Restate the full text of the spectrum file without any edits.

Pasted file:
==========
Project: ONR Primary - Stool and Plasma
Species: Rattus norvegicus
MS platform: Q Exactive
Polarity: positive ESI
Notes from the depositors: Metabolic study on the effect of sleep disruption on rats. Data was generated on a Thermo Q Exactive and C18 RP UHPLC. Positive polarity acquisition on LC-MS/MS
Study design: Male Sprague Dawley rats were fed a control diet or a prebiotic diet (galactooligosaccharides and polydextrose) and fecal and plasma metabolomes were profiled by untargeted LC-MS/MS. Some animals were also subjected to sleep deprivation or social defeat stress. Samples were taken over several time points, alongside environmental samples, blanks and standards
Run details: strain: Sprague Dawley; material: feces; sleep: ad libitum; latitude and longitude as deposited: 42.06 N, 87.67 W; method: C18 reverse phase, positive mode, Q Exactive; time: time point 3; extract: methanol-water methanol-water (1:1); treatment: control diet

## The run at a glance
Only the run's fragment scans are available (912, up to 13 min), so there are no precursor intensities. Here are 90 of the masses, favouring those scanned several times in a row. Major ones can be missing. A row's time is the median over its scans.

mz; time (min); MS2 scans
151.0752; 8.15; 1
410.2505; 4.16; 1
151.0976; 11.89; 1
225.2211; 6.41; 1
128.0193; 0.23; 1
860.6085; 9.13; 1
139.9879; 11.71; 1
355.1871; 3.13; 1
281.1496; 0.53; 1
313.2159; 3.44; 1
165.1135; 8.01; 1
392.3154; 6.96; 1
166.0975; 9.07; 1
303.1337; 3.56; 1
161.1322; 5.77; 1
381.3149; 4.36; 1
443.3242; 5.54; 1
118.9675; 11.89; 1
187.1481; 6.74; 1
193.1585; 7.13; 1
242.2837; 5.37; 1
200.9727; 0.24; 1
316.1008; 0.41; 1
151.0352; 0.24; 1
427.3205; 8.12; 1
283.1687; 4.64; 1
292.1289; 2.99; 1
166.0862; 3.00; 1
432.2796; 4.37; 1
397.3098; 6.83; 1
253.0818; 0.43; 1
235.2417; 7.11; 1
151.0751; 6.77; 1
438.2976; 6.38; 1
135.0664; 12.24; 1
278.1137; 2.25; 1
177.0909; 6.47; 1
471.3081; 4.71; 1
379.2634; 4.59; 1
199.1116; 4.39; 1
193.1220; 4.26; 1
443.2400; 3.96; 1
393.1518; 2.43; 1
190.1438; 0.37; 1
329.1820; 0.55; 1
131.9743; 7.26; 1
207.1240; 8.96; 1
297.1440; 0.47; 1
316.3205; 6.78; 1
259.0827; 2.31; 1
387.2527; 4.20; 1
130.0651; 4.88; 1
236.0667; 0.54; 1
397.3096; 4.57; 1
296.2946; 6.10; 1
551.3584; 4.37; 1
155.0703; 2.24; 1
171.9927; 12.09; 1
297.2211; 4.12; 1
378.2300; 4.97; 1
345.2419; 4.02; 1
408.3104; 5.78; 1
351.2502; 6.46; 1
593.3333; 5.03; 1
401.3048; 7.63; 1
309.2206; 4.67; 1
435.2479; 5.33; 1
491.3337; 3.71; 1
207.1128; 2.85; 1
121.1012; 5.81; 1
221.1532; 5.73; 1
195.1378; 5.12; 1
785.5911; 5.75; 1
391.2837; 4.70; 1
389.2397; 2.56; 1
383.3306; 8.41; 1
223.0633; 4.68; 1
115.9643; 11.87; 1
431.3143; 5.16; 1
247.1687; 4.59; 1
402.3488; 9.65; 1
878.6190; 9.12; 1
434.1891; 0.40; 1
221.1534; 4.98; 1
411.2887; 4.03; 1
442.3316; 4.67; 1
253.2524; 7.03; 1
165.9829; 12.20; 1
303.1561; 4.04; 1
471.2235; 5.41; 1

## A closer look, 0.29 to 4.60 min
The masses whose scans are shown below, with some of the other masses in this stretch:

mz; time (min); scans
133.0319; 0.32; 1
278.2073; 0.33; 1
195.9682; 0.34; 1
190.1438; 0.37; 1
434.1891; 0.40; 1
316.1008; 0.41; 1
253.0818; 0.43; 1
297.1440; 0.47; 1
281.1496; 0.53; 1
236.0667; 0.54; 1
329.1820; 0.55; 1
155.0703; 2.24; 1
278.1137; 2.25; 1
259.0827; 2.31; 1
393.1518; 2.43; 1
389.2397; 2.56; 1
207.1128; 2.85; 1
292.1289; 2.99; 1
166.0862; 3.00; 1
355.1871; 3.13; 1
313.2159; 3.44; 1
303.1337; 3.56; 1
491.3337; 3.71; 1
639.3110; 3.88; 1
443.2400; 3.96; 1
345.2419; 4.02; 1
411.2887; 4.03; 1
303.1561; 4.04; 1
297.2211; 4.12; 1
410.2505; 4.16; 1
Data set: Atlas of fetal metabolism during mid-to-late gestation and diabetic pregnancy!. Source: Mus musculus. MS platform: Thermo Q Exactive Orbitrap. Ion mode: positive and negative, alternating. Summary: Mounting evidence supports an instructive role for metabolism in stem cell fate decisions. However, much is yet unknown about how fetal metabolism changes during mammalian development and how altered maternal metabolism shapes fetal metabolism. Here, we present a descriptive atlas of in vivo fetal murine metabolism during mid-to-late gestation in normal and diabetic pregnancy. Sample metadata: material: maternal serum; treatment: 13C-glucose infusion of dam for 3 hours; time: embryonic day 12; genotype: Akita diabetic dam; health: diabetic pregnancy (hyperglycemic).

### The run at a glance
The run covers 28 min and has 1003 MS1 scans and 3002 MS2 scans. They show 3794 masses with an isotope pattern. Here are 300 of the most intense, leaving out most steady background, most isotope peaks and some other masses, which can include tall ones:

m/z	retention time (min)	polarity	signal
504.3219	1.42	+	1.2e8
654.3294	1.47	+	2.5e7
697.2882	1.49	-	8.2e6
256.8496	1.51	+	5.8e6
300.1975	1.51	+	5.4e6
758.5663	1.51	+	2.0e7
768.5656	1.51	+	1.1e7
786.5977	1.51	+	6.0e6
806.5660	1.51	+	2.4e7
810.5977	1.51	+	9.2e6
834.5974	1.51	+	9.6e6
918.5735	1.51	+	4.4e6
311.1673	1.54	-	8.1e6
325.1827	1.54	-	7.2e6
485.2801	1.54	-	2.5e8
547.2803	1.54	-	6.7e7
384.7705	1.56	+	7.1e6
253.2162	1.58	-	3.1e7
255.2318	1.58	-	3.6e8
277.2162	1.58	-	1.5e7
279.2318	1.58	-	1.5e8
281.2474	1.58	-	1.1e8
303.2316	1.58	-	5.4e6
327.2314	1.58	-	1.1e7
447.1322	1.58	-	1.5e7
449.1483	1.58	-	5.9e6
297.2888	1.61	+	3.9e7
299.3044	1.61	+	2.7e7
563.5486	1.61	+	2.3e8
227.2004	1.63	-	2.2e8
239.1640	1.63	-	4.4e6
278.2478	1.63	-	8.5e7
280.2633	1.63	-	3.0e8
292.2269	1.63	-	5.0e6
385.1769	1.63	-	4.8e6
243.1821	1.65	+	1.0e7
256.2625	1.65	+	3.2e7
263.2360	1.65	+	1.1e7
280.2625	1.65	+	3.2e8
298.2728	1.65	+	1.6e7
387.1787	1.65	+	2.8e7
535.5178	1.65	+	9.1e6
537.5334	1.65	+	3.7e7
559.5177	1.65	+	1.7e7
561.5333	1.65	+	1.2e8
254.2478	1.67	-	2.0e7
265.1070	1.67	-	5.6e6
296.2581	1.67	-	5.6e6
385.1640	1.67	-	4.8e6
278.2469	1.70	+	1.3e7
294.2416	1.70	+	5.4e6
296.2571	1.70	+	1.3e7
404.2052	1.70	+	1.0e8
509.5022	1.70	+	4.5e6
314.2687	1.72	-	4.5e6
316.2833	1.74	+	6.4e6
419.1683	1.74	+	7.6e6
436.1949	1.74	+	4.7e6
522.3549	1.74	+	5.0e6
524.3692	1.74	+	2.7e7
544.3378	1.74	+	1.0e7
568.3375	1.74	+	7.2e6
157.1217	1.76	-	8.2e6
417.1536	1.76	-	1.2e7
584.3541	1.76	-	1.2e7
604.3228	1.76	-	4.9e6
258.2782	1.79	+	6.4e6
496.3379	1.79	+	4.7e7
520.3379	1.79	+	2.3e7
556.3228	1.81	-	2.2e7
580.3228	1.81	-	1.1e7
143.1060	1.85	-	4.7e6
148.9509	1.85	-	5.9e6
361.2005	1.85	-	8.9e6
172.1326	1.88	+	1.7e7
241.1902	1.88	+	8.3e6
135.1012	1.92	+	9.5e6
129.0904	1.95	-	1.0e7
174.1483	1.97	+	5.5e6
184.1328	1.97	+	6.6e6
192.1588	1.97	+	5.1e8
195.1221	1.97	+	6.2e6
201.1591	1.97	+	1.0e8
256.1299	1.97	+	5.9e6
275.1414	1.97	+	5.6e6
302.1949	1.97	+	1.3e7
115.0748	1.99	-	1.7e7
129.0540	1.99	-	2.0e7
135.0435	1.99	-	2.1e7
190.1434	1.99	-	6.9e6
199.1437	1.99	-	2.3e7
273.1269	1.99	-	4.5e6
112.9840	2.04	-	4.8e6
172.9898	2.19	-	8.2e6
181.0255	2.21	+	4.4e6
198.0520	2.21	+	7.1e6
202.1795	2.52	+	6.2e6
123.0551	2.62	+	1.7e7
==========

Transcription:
Project: ONR Primary - Stool and Plasma
Species: Rattus norvegicus
MS platform: Q Exactive
Polarity: positive ESI
Notes from the depositors: Metabolic study on the effect of sleep disruption on rats. Data was generated on a Thermo Q Exactive and C18 RP UHPLC. Positive polarity acquisition on LC-MS/MS
Study design: Male Sprague Dawley rats were fed a control diet or a prebiotic diet (galactooligosaccharides and polydextrose) and fecal and plasma metabolomes were profiled by untargeted LC-MS/MS. Some animals were also subjected to sleep deprivation or social defeat stress. Samples were taken over several time points, alongside environmental samples, blanks and standards
Run details: strain: Sprague Dawley; material: feces; sleep: ad libitum; latitude and longitude as deposited: 42.06 N, 87.67 W; method: C18 reverse phase, positive mode, Q Exactive; time: time point 3; extract: methanol-water methanol-water (1:1); treatment: control diet

## The run at a glance
Only the run's fragment scans are available (912, up to 13 min), so there are no precursor intensities. Here are 90 of the masses, favouring those scanned several times in a row. Major ones can be missing. A row's time is the median over its scans.

mz; time (min); MS2 scans
151.0752; 8.15; 1
410.2505; 4.16; 1
151.0976; 11.89; 1
225.2211; 6.41; 1
128.0193; 0.23; 1
860.6085; 9.13; 1
139.9879; 11.71; 1
355.1871; 3.13; 1
281.1496; 0.53; 1
313.2159; 3.44; 1
165.1135; 8.01; 1
392.3154; 6.96; 1
166.0975; 9.07; 1
303.1337; 3.56; 1
161.1322; 5.77; 1
381.3149; 4.36; 1
443.3242; 5.54; 1
118.9675; 11.89; 1
187.1481; 6.74; 1
193.1585; 7.13; 1
242.2837; 5.37; 1
200.9727; 0.24; 1
316.1008; 0.41; 1
151.0352; 0.24; 1
427.3205; 8.12; 1
283.1687; 4.64; 1
292.1289; 2.99; 1
166.0862; 3.00; 1
432.2796; 4.37; 1
397.3098; 6.83; 1
253.0818; 0.43; 1
235.2417; 7.11; 1
151.0751; 6.77; 1
438.2976; 6.38; 1
135.0664; 12.24; 1
278.1137; 2.25; 1
177.0909; 6.47; 1
471.3081; 4.71; 1
379.2634; 4.59; 1
199.1116; 4.39; 1
193.1220; 4.26; 1
443.2400; 3.96; 1
393.1518; 2.43; 1
190.1438; 0.37; 1
329.1820; 0.55; 1
131.9743; 7.26; 1
207.1240; 8.96; 1
297.1440; 0.47; 1
316.3205; 6.78; 1
259.0827; 2.31; 1
387.2527; 4.20; 1
130.0651; 4.88; 1
236.0667; 0.54; 1
397.3096; 4.57; 1
296.2946; 6.10; 1
551.3584; 4.37; 1
155.0703; 2.24; 1
171.9927; 12.09; 1
297.2211; 4.12; 1
378.2300; 4.97; 1
345.2419; 4.02; 1
408.3104; 5.78; 1
351.2502; 6.46; 1
593.3333; 5.03; 1
401.3048; 7.63; 1
309.2206; 4.67; 1
435.2479; 5.33; 1
491.3337; 3.71; 1
207.1128; 2.85; 1
121.1012; 5.81; 1
221.1532; 5.73; 1
195.1378; 5.12; 1
785.5911; 5.75; 1
391.2837; 4.70; 1
389.2397; 2.56; 1
383.3306; 8.41; 1
223.0633; 4.68; 1
115.9643; 11.87; 1
431.3143; 5.16; 1
247.1687; 4.59; 1
402.3488; 9.65; 1
878.6190; 9.12; 1
434.1891; 0.40; 1
221.1534; 4.98; 1
411.2887; 4.03; 1
442.3316; 4.67; 1
253.2524; 7.03; 1
165.9829; 12.20; 1
303.1561; 4.04; 1
471.2235; 5.41; 1

## A closer look, 0.29 to 4.60 min
The masses whose scans are shown below, with some of the other masses in this stretch:

mz; time (min); scans
133.0319; 0.32; 1
278.2073; 0.33; 1
195.9682; 0.34; 1
190.1438; 0.37; 1
434.1891; 0.40; 1
316.1008; 0.41; 1
253.0818; 0.43; 1
297.1440; 0.47; 1
281.1496; 0.53; 1
236.0667; 0.54; 1
329.1820; 0.55; 1
155.0703; 2.24; 1
278.1137; 2.25; 1
259.0827; 2.31; 1
393.1518; 2.43; 1
389.2397; 2.56; 1
207.1128; 2.85; 1
292.1289; 2.99; 1
166.0862; 3.00; 1
355.1871; 3.13; 1
313.2159; 3.44; 1
303.1337; 3.56; 1
491.3337; 3.71; 1
639.3110; 3.88; 1
443.2400; 3.96; 1
345.2419; 4.02; 1
411.2887; 4.03; 1
303.1561; 4.04; 1
297.2211; 4.12; 1
410.2505; 4.16; 1
Data set: Atlas of fetal metabolism during mid-to-late gestation and diabetic pregnancy!. Source: Mus musculus. MS platform: Thermo Q Exactive Orbitrap. Ion mode: positive and negative, alternating. Summary: Mounting evidence supports an instructive role for metabolism in stem cell fate decisions. However, much is yet unknown about how fetal metabolism changes during mammalian development and how altered maternal metabolism shapes fetal metabolism. Here, we present a descriptive atlas of in vivo fetal murine metabolism during mid-to-late gestation in normal and diabetic pregnancy. Sample metadata: material: maternal serum; treatment: 13C-glucose infusion of dam for 3 hours; time: embryonic day 12; genotype: Akita diabetic dam; health: diabetic pregnancy (hyperglycemic).

### The run at a glance
The run covers 28 min and has 1003 MS1 scans and 3002 MS2 scans. They show 3794 masses with an isotope pattern. Here are 300 of the most intense, leaving out most steady background, most isotope peaks and some other masses, which can include tall ones:

m/z	retention time (min)	polarity	signal
504.3219	1.42	+	1.2e8
654.3294	1.47	+	2.5e7
697.2882	1.49	-	8.2e6
256.8496	1.51	+	5.8e6
300.1975	1.51	+	5.4e6
758.5663	1.51	+	2.0e7
768.5656	1.51	+	1.1e7
786.5977	1.51	+	6.0e6
806.5660	1.51	+	2.4e7
810.5977	1.51	+	9.2e6
834.5974	1.51	+	9.6e6
918.5735	1.51	+	4.4e6
311.1673	1.54	-	8.1e6
325.1827	1.54	-	7.2e6
485.2801	1.54	-	2.5e8
547.2803	1.54	-	6.7e7
384.7705	1.56	+	7.1e6
253.2162	1.58	-	3.1e7
255.2318	1.58	-	3.6e8
277.2162	1.58	-	1.5e7
279.2318	1.58	-	1.5e8
281.2474	1.58	-	1.1e8
303.2316	1.58	-	5.4e6
327.2314	1.58	-	1.1e7
447.1322	1.58	-	1.5e7
449.1483	1.58	-	5.9e6
297.2888	1.61	+	3.9e7
299.3044	1.61	+	2.7e7
563.5486	1.61	+	2.3e8
227.2004	1.63	-	2.2e8
239.1640	1.63	-	4.4e6
278.2478	1.63	-	8.5e7
280.2633	1.63	-	3.0e8
292.2269	1.63	-	5.0e6
385.1769	1.63	-	4.8e6
243.1821	1.65	+	1.0e7
256.2625	1.65	+	3.2e7
263.2360	1.65	+	1.1e7
280.2625	1.65	+	3.2e8
298.2728	1.65	+	1.6e7
387.1787	1.65	+	2.8e7
535.5178	1.65	+	9.1e6
537.5334	1.65	+	3.7e7
559.5177	1.65	+	1.7e7
561.5333	1.65	+	1.2e8
254.2478	1.67	-	2.0e7
265.1070	1.67	-	5.6e6
296.2581	1.67	-	5.6e6
385.1640	1.67	-	4.8e6
278.2469	1.70	+	1.3e7
294.2416	1.70	+	5.4e6
296.2571	1.70	+	1.3e7
404.2052	1.70	+	1.0e8
509.5022	1.70	+	4.5e6
314.2687	1.72	-	4.5e6
316.2833	1.74	+	6.4e6
419.1683	1.74	+	7.6e6
436.1949	1.74	+	4.7e6
522.3549	1.74	+	5.0e6
524.3692	1.74	+	2.7e7
544.3378	1.74	+	1.0e7
568.3375	1.74	+	7.2e6
157.1217	1.76	-	8.2e6
417.1536	1.76	-	1.2e7
584.3541	1.76	-	1.2e7
604.3228	1.76	-	4.9e6
258.2782	1.79	+	6.4e6
496.3379	1.79	+	4.7e7
520.3379	1.79	+	2.3e7
556.3228	1.81	-	2.2e7
580.3228	1.81	-	1.1e7
143.1060	1.85	-	4.7e6
148.9509	1.85	-	5.9e6
361.2005	1.85	-	8.9e6
172.1326	1.88	+	1.7e7
241.1902	1.88	+	8.3e6
135.1012	1.92	+	9.5e6
129.0904	1.95	-	1.0e7
174.1483	1.97	+	5.5e6
184.1328	1.97	+	6.6e6
192.1588	1.97	+	5.1e8
195.1221	1.97	+	6.2e6
201.1591	1.97	+	1.0e8
256.1299	1.97	+	5.9e6
275.1414	1.97	+	5.6e6
302.1949	1.97	+	1.3e7
115.0748	1.99	-	1.7e7
129.0540	1.99	-	2.0e7
135.0435	1.99	-	2.1e7
190.1434	1.99	-	6.9e6
199.1437	1.99	-	2.3e7
273.1269	1.99	-	4.5e6
112.9840	2.04	-	4.8e6
172.9898	2.19	-	8.2e6
181.0255	2.21	+	4.4e6
198.0520	2.21	+	7.1e6
202.1795	2.52	+	6.2e6
123.0551	2.62	+	1.7e7